Government 2.0 Could Be Worth $3 Trillion Worldwide

By: | November 11th, 2014

Governments everywhere, especially in the United States, are decrying the sorry state of their infrastructures: roads, bridges, municipal facilities, etc.. The irony is that before these issues can be effectively addressed, new systems that harness the collective knowledge, skills and experience of each country’s citizens need to be created.

This new platform is being referred to as “Government 2.0” and is envisioned as an open source computing network made up of government, citizens, innovative companies and experts. Proponents of E-Government want to put the public sector on an even footing with the private sector with respect to the quality of its computer and information systems. Anyone who has visited or worked in a fortune 500 company can’t help but be impressed by the plethora of shiny new, state-of-the-art computer systems and the motivated and enthusiastic employees.

A more stark contrast cannot be drawn between this image and walking into a government, state or city office gawking at its primitive technology, which is at least a decade old, often older, and seems to be powered by mice running on a treadmill. IT organizations in these public offices are often undermanned, overworked, underfunded and underpaid. Teaching employees to do simple things like update a system when prompted to by the software is hardly ever done.

Offices come to a screeching halt until an IT person can be freed up to deal with what seems like a huge problem but would take seconds if employees were empowered to act.

Billions of dollars spent by private industry tells us that technology can enhance access and delivery of information, make organizations smarter, help them serve their customers better, and be profitable, so why not government services?

The Vision of Government 2.0

In a Government 2.0 scenario, citizens are transformed from passive recipients of information and benefits to active users of government services that include more access to information, ability to easily share it, and even to use considerable government information assets to enhance commercial enterprise.

Some of the advances are part cosmetic and part new functionality. For example, some government websites are using avatars to help guide people through a town’s website. One city created a Monopoly Board-inspired menu of city departments and services, for example, to help people better visualize what services are available and where to get more information.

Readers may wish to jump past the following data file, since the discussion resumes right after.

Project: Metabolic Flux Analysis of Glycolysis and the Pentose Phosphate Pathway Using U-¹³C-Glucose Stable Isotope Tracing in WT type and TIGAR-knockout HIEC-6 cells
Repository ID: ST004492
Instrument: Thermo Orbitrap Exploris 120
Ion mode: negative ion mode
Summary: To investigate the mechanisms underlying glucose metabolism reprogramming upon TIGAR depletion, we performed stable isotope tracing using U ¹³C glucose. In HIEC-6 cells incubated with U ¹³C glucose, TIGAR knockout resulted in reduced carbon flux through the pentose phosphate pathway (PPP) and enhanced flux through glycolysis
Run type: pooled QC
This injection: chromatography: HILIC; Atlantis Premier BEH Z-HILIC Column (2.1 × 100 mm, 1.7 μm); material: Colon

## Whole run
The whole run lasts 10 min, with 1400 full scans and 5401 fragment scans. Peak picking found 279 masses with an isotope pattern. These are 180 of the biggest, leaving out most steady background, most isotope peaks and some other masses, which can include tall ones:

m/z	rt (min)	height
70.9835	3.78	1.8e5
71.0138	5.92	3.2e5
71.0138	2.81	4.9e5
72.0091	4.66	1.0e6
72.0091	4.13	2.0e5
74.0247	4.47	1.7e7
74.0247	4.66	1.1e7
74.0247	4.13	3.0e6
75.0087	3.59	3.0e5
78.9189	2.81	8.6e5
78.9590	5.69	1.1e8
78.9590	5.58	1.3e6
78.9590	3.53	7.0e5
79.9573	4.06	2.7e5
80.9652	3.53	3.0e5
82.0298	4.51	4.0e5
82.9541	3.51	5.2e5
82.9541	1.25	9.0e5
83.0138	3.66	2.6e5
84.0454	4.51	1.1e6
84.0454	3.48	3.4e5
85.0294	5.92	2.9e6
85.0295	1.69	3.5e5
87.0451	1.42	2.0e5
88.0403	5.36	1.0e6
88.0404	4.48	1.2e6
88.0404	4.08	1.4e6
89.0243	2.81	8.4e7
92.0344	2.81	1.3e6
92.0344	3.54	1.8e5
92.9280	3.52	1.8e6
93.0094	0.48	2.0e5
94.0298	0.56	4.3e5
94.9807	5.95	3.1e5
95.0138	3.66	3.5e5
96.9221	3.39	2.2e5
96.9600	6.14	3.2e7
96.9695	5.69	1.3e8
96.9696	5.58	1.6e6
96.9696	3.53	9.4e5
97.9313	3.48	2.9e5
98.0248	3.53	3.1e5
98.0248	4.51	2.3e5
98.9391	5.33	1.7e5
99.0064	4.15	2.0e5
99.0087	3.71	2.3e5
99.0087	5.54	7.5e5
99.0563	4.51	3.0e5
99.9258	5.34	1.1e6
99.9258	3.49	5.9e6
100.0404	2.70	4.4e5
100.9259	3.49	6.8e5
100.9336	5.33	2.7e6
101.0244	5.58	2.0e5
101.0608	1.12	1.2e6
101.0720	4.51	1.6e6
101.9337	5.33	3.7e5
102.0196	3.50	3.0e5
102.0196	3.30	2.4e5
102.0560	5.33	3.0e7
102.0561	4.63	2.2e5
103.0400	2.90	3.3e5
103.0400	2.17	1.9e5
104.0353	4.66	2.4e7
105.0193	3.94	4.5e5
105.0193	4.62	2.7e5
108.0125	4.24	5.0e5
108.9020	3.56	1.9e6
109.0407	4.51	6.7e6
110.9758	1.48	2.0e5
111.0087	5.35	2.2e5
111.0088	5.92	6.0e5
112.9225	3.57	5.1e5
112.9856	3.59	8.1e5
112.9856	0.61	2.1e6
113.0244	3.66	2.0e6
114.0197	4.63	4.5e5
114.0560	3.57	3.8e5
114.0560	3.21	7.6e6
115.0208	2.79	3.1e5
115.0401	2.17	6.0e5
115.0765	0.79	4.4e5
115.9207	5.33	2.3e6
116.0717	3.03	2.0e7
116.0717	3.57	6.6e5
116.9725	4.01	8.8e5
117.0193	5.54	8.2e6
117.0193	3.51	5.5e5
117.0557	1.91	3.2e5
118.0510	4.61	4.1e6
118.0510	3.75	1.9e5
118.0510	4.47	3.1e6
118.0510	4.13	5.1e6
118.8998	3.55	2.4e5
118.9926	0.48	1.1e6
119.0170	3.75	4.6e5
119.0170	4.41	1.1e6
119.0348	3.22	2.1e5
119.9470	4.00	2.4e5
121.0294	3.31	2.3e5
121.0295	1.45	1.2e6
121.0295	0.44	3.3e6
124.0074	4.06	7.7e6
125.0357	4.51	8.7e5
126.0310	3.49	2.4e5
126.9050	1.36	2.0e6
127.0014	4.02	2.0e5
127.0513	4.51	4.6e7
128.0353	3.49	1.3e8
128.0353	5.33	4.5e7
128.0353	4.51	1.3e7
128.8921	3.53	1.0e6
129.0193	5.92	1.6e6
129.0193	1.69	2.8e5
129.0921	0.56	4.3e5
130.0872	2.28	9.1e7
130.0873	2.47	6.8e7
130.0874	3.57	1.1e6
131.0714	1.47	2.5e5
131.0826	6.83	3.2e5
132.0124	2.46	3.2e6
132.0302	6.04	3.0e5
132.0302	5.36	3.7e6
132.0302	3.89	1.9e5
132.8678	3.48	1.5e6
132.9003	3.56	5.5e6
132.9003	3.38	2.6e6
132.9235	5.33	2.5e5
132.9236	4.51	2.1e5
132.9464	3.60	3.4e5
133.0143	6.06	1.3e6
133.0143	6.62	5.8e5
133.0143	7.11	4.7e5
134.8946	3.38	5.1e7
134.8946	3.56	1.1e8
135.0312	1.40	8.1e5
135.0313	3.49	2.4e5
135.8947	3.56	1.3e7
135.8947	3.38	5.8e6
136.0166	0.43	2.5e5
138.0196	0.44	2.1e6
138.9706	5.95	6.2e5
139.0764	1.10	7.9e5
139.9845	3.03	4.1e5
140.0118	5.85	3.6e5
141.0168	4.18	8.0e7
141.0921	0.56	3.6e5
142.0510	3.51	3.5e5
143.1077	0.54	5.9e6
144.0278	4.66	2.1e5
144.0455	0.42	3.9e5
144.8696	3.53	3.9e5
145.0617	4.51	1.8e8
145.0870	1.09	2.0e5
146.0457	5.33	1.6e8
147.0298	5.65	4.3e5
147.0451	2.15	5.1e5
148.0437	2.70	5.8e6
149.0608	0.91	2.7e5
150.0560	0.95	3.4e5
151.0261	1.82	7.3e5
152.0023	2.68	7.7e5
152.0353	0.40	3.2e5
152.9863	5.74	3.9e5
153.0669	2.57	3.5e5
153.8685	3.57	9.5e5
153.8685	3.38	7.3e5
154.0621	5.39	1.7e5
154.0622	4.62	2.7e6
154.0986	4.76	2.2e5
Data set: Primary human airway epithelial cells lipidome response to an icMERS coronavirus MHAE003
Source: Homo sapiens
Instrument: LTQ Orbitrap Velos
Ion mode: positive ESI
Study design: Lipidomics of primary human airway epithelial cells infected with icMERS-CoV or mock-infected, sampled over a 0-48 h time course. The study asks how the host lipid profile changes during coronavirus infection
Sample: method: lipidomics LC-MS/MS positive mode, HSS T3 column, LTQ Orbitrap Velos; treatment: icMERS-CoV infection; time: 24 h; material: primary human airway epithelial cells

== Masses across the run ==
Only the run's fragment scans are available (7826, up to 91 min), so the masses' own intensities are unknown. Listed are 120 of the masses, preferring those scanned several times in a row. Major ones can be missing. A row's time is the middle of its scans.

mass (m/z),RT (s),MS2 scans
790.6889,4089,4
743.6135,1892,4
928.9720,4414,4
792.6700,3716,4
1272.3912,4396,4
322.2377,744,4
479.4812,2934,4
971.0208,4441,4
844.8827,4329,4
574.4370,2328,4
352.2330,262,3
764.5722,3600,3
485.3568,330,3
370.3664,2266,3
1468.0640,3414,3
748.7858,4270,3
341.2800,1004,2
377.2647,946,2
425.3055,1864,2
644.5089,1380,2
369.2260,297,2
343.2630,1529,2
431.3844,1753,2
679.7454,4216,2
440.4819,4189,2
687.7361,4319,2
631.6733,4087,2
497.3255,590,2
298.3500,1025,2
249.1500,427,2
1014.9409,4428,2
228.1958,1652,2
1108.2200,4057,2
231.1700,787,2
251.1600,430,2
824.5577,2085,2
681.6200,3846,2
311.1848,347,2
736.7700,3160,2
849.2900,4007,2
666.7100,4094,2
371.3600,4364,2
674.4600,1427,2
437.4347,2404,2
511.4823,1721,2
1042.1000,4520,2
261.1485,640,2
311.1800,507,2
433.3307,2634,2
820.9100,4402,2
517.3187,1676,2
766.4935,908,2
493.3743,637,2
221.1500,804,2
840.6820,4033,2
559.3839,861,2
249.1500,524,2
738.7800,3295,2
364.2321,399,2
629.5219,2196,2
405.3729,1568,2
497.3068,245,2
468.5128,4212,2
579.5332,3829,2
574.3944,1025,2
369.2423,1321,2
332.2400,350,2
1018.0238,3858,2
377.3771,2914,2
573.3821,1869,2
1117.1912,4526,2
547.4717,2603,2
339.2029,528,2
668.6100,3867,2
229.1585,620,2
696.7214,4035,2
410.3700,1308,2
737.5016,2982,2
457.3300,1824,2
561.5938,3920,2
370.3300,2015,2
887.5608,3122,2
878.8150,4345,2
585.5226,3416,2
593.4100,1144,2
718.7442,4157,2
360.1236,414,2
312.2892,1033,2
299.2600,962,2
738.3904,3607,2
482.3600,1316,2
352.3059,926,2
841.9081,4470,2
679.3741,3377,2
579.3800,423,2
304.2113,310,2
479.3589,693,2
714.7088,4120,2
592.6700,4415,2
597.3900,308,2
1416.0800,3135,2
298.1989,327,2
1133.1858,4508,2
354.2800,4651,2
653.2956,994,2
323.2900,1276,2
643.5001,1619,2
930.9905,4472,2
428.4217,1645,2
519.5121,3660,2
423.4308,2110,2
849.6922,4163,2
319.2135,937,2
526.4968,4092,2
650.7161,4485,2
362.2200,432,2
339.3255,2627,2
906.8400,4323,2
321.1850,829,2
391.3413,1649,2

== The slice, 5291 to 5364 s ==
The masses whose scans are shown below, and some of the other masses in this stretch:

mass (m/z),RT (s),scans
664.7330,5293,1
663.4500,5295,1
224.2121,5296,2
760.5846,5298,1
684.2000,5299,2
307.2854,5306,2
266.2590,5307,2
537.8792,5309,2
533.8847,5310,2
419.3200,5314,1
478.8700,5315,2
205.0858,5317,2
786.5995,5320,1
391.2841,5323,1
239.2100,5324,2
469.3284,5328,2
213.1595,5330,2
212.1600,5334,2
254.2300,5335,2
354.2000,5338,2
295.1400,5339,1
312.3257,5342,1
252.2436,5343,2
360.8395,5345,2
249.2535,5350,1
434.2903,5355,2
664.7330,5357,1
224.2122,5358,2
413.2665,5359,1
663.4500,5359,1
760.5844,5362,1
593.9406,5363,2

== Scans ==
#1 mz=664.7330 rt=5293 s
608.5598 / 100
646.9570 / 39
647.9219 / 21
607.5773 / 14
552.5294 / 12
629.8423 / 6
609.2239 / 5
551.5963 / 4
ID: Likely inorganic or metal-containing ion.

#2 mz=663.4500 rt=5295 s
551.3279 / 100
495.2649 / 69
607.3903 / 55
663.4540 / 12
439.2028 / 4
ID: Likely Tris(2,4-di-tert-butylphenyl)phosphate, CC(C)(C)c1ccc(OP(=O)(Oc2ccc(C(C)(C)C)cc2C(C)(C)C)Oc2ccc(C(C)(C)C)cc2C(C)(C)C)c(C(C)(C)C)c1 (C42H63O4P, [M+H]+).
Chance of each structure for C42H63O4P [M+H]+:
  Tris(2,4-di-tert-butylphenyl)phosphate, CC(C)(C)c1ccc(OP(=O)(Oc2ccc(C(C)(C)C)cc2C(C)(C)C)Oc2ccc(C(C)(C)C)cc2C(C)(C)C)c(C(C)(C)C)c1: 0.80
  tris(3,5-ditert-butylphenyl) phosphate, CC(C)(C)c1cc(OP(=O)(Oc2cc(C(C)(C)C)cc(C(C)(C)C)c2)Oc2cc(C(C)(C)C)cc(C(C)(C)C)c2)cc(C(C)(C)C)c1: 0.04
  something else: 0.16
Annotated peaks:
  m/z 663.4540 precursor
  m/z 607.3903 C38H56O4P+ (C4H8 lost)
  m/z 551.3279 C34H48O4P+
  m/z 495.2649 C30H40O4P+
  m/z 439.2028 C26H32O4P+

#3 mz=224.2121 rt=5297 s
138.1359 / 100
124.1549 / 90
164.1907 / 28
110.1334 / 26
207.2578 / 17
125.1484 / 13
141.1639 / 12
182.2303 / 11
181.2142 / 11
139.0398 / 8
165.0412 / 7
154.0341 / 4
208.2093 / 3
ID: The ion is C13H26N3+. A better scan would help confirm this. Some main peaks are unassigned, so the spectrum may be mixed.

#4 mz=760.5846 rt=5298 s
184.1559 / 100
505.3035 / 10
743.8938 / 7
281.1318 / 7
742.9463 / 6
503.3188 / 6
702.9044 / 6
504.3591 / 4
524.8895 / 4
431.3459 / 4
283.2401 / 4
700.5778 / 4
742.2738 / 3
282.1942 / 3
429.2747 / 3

The Democratization of Government Processes

The worst thing about government inertia and red tape is they breed dependence on government. In Government 2.0, information is democratized and allowing citizens to have access to information without having to go through a harried, overworked, uninterested, mixed up public employee.

The problem is not the public employee. Many are good workers and have a genuine interest in helping people. But bureaucratic systems often tie the hands of workers, in a sense, asking them to fight a boxing match with two arms tied behind their back, standing on one leg, with a patch over one eye. The system is set up for failure and produces failure constantly.

E-Government will help employees interact with citizens and give them tools including well-organized and user-friendly graphical user interfaces (GUI), Instant Messaging (IM), significantly more audio and video presentations, the ability to send and receive emails and more.

The main constituents who use government services, including citizens, businesses and employees will be provided tools to proactively manage their issues and problems, speeding up resolution times.

A good book on Government 2.0 was recently written by Stephen Goldsmith, Professor and Faculty Chair in the Innovations in American Government Program at Harvard University. Government 2.0, says Goldsmith, “will ultimately lead to more effective governments while reducing old-style patronage politics, replacing it with performance politics.”

Government 2.0 Worth $3 Trillion?

According to a Deloitte report on Government 2.0, transforming governments in the way described above will add $3 trillion to the world economy. For more information and studies on Government 2.0, see Deloitte & Booz Allen & the White House.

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David Russell Schilling

David enjoys writing about high technology and its potential to make life better for all who inhabit planet earth.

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